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Watching the news feed online over the years, I am struck over and over how much Fox News contributes to race baiting, to stirring up anger against the president, who surely has his faults, but this has been agitprop 24/7 for years. Their headlines stand out in stark contrast to the other news outlets and I can distinguish them from others at a glance. Islamophobic fear mongering as well.

It is a political agenda, I think, and not genuine race/ethnic/other hatred on Murdoch's part. I suspect he uses this raw meat appeal to advance his political and economic preferences.

posted by cassandra2 on 7/25/13 @ 09:14 a.m.

As for disadvantaged groups--A recent study now incomplete aims to discover what parts of America actually produce upward mobility and which do not. I'd be interested in seeing the results but I can guess.

Very likely we will find something close to the red state deficit that occurs relative to health of the population. That study put Hawaii at the top. California did very well.

posted by cassandra2 on 7/25/13 @ 09:19 a.m.

Apropos of the editorial, I want to recommend the film "Fruitvale Station" which is now at the Ventura Cinema 10. The story involves a real event at the Oakland BART station in the title occurring a couple of years ago. It was an event recorded by scores of smart phone/cell phone videos and photos taken by other BART customers witnessing it. When it was reenacted, it was blow by blow.

A group of young black men are detained by the police who make unfounded assumptions about them They protest verbally. This leads to both verbal and physical abuse by the police, leading in turn to one of the group being fatally shot--while handcuffed.

The upshot was the loss to his family of a cherished member who was guilty of nothing more than being in the wrong place at the wrong time.

The police officer who killed him received a sentence of two years for "involuntary manslaughter" and served only 11 months.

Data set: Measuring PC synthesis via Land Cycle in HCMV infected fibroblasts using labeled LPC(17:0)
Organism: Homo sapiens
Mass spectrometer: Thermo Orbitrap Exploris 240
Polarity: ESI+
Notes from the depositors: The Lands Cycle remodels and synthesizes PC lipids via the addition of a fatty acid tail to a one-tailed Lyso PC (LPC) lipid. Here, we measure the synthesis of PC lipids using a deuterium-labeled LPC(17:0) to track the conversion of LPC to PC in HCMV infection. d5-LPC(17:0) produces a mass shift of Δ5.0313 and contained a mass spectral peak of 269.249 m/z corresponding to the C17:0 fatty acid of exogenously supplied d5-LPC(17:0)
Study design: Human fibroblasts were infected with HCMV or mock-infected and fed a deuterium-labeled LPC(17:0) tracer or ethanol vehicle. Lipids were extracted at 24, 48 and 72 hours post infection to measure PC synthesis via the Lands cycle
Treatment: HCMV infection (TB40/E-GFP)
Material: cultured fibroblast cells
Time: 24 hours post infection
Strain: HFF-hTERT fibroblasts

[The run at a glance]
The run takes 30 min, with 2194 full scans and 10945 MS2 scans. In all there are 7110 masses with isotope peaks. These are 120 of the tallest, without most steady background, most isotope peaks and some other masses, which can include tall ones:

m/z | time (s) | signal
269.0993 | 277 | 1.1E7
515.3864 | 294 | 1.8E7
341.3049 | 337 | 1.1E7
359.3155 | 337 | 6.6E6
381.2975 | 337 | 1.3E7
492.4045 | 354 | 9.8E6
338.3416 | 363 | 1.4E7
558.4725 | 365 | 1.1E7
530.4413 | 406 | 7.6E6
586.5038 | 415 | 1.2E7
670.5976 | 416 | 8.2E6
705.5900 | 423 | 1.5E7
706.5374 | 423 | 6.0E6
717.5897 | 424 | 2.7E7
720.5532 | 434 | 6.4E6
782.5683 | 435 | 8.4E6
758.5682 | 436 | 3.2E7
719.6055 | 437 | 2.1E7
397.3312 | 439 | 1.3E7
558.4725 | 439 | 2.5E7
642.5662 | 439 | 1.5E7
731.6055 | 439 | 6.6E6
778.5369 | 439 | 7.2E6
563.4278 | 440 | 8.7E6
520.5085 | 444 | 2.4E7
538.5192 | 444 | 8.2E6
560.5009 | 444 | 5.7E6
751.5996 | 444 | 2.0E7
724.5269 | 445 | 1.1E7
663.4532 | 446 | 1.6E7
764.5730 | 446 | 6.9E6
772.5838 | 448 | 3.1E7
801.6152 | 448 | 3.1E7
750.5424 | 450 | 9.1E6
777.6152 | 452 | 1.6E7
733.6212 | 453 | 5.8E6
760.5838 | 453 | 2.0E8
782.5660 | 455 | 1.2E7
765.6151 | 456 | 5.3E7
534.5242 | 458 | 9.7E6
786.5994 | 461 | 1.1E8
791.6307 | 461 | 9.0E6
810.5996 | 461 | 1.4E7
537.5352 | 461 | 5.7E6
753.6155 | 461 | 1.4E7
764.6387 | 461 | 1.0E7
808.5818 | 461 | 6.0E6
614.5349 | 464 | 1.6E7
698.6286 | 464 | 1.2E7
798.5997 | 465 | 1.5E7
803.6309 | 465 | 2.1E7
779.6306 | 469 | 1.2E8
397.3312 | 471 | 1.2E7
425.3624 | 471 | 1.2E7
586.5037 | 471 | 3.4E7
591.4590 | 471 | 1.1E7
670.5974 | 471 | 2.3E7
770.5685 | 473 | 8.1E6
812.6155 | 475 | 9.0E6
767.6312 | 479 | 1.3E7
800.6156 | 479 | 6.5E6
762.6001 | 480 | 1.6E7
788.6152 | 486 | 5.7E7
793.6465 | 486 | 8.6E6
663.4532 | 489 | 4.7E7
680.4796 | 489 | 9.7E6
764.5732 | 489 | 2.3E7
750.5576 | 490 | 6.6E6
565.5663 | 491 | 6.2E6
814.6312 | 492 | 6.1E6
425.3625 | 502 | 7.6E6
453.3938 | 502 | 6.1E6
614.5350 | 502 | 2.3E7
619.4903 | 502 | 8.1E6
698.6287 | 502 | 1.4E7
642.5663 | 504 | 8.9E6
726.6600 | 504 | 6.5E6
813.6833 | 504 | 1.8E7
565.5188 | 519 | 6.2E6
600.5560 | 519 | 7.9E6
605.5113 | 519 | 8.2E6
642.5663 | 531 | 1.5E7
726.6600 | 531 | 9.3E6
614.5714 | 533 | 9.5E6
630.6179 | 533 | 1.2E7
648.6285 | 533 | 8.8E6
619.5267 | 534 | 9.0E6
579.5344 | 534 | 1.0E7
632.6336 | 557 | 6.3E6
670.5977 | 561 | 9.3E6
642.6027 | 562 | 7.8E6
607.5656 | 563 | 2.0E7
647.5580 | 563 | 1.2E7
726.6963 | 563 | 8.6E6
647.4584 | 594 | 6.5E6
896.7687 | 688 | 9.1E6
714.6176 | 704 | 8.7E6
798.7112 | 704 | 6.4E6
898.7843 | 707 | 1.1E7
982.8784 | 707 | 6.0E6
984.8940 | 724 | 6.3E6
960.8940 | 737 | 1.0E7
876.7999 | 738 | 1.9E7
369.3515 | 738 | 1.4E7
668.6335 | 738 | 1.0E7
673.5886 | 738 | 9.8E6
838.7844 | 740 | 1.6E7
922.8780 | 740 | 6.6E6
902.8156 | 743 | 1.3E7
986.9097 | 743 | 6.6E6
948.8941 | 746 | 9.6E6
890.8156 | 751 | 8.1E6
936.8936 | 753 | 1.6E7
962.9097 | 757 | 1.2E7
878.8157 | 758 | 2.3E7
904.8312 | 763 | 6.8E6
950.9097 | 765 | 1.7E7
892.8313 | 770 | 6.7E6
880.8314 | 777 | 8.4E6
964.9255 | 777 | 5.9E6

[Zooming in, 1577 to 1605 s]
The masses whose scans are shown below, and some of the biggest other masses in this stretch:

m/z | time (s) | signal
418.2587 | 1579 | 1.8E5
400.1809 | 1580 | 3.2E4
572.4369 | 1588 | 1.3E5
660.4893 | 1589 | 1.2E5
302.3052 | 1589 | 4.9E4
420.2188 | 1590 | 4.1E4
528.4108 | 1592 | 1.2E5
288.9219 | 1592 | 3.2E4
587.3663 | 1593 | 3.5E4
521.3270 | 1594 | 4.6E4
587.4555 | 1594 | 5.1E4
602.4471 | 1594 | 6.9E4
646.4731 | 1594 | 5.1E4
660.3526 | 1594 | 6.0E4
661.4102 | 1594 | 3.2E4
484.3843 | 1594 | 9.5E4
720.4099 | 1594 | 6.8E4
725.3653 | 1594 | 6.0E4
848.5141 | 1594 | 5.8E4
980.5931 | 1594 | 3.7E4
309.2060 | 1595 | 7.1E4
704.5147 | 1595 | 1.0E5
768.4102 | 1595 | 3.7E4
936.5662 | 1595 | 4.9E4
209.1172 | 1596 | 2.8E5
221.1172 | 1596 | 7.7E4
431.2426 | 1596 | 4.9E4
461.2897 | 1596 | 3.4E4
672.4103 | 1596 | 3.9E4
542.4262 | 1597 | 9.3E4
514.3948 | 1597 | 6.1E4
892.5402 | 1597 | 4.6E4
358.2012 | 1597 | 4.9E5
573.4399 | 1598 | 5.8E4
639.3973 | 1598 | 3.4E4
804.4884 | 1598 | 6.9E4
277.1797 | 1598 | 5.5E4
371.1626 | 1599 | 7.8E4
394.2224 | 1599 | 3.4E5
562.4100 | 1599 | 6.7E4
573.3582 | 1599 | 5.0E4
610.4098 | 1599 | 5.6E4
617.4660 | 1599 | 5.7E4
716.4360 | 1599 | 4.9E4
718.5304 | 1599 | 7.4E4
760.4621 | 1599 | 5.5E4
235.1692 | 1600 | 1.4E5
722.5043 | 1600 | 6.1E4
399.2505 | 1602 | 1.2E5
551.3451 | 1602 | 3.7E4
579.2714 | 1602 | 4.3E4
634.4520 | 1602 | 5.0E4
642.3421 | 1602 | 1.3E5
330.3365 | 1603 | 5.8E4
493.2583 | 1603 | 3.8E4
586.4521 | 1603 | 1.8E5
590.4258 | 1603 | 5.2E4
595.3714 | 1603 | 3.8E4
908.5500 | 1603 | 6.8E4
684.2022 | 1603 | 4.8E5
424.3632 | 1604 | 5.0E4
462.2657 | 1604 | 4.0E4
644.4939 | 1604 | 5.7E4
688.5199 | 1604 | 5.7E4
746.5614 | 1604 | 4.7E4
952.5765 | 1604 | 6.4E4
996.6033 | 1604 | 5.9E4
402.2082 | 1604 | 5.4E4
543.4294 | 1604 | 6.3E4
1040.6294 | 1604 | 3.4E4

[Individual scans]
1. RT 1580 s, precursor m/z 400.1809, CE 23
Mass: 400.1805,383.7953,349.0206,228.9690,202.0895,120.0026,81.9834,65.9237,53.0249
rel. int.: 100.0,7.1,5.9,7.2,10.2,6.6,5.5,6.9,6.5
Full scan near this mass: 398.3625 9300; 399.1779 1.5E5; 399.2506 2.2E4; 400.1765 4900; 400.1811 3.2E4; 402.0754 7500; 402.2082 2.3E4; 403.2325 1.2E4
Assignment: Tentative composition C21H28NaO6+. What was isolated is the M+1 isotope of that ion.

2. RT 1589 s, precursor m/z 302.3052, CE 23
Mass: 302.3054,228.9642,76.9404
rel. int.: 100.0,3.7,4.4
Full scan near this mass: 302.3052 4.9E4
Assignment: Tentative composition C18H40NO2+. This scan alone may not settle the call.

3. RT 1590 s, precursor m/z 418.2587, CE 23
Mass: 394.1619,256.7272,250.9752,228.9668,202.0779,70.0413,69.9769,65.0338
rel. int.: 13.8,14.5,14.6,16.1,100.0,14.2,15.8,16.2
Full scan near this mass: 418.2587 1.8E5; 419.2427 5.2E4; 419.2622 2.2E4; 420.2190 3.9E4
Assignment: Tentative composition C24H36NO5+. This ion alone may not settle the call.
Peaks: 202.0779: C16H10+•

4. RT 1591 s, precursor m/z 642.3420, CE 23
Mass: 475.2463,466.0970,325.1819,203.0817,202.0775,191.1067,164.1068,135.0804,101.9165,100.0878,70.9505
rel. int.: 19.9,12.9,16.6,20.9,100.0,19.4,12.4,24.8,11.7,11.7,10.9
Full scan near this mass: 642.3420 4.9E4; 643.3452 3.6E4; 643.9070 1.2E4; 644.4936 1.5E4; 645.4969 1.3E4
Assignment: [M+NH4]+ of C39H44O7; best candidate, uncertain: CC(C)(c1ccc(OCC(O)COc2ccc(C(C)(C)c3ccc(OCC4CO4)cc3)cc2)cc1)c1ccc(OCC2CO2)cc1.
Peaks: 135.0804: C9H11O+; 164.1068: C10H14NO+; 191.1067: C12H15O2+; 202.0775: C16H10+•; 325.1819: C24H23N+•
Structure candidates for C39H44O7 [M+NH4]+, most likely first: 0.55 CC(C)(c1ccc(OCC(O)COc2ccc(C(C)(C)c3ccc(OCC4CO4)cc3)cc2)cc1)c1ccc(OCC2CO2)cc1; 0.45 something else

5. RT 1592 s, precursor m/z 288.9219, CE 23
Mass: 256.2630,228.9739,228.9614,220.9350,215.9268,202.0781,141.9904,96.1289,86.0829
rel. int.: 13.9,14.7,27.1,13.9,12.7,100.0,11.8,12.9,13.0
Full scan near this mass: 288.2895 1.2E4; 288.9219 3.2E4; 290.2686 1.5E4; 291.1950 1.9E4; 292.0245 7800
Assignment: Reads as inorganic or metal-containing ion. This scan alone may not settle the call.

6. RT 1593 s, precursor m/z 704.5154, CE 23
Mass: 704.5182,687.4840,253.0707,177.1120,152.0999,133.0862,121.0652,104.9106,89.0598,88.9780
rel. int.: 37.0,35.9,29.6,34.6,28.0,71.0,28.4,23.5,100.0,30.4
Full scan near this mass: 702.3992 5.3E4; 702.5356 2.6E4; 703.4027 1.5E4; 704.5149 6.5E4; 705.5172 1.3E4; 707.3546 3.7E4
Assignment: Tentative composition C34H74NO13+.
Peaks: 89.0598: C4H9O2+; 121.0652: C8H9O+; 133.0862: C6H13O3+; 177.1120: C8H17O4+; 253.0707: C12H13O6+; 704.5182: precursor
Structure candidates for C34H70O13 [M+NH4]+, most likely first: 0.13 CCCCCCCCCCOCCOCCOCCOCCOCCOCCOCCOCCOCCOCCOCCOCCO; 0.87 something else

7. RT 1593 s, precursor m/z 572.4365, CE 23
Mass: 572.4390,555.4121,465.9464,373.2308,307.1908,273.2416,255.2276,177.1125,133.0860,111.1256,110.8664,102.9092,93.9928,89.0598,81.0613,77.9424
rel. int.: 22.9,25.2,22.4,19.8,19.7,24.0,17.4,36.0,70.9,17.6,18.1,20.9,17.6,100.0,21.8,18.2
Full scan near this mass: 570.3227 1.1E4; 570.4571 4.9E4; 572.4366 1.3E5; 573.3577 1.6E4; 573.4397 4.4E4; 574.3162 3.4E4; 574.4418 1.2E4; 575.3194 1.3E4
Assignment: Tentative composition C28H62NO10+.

The people of Oakland protested and when that accomplished nothing, rioted.

With excellent cinematic values, the film shows in minute detail the dead man's last day. Because real life is not plotted artfully, it drags a bit in parts, but the end is stunning even though the audience had already been shown a witness's video of it in the opening scene. Acting by everyone is first rate.

What comes across is the relationship between unemployment and the alternative of petty crime and the police's misperception of the threat posed by ordinary people who happen to be young and black.

posted by cassandra2 on 7/28/13 @ 03:54 p.m.

Sorry cass, it's not that simple .. nor it that that politically correct. The fact is we have stats that tell us who commits the crimes and in what per capita percentile. Your're a smart lady, you know where I'm going with this so please don't try to make this a "race" issue unless you are willing to admit the obvious. Rather than try to convince us that our judicial system is flawed and biased, let's be real and quantify who is committing the majority of crimes ... per capita. Which is to say certain social groups currently do more damage than others. If you are big enough (academically) to admit this then maybe we can agree to discuss why this statistical anomaly occurs. if you want to say the root cause is social inequality then we can agree at a workable baseline, and maybe from there we can discuss how to remedy the cause ... and that's a start

posted by Chilibreath on 8/19/13 @ 08:42 p.m.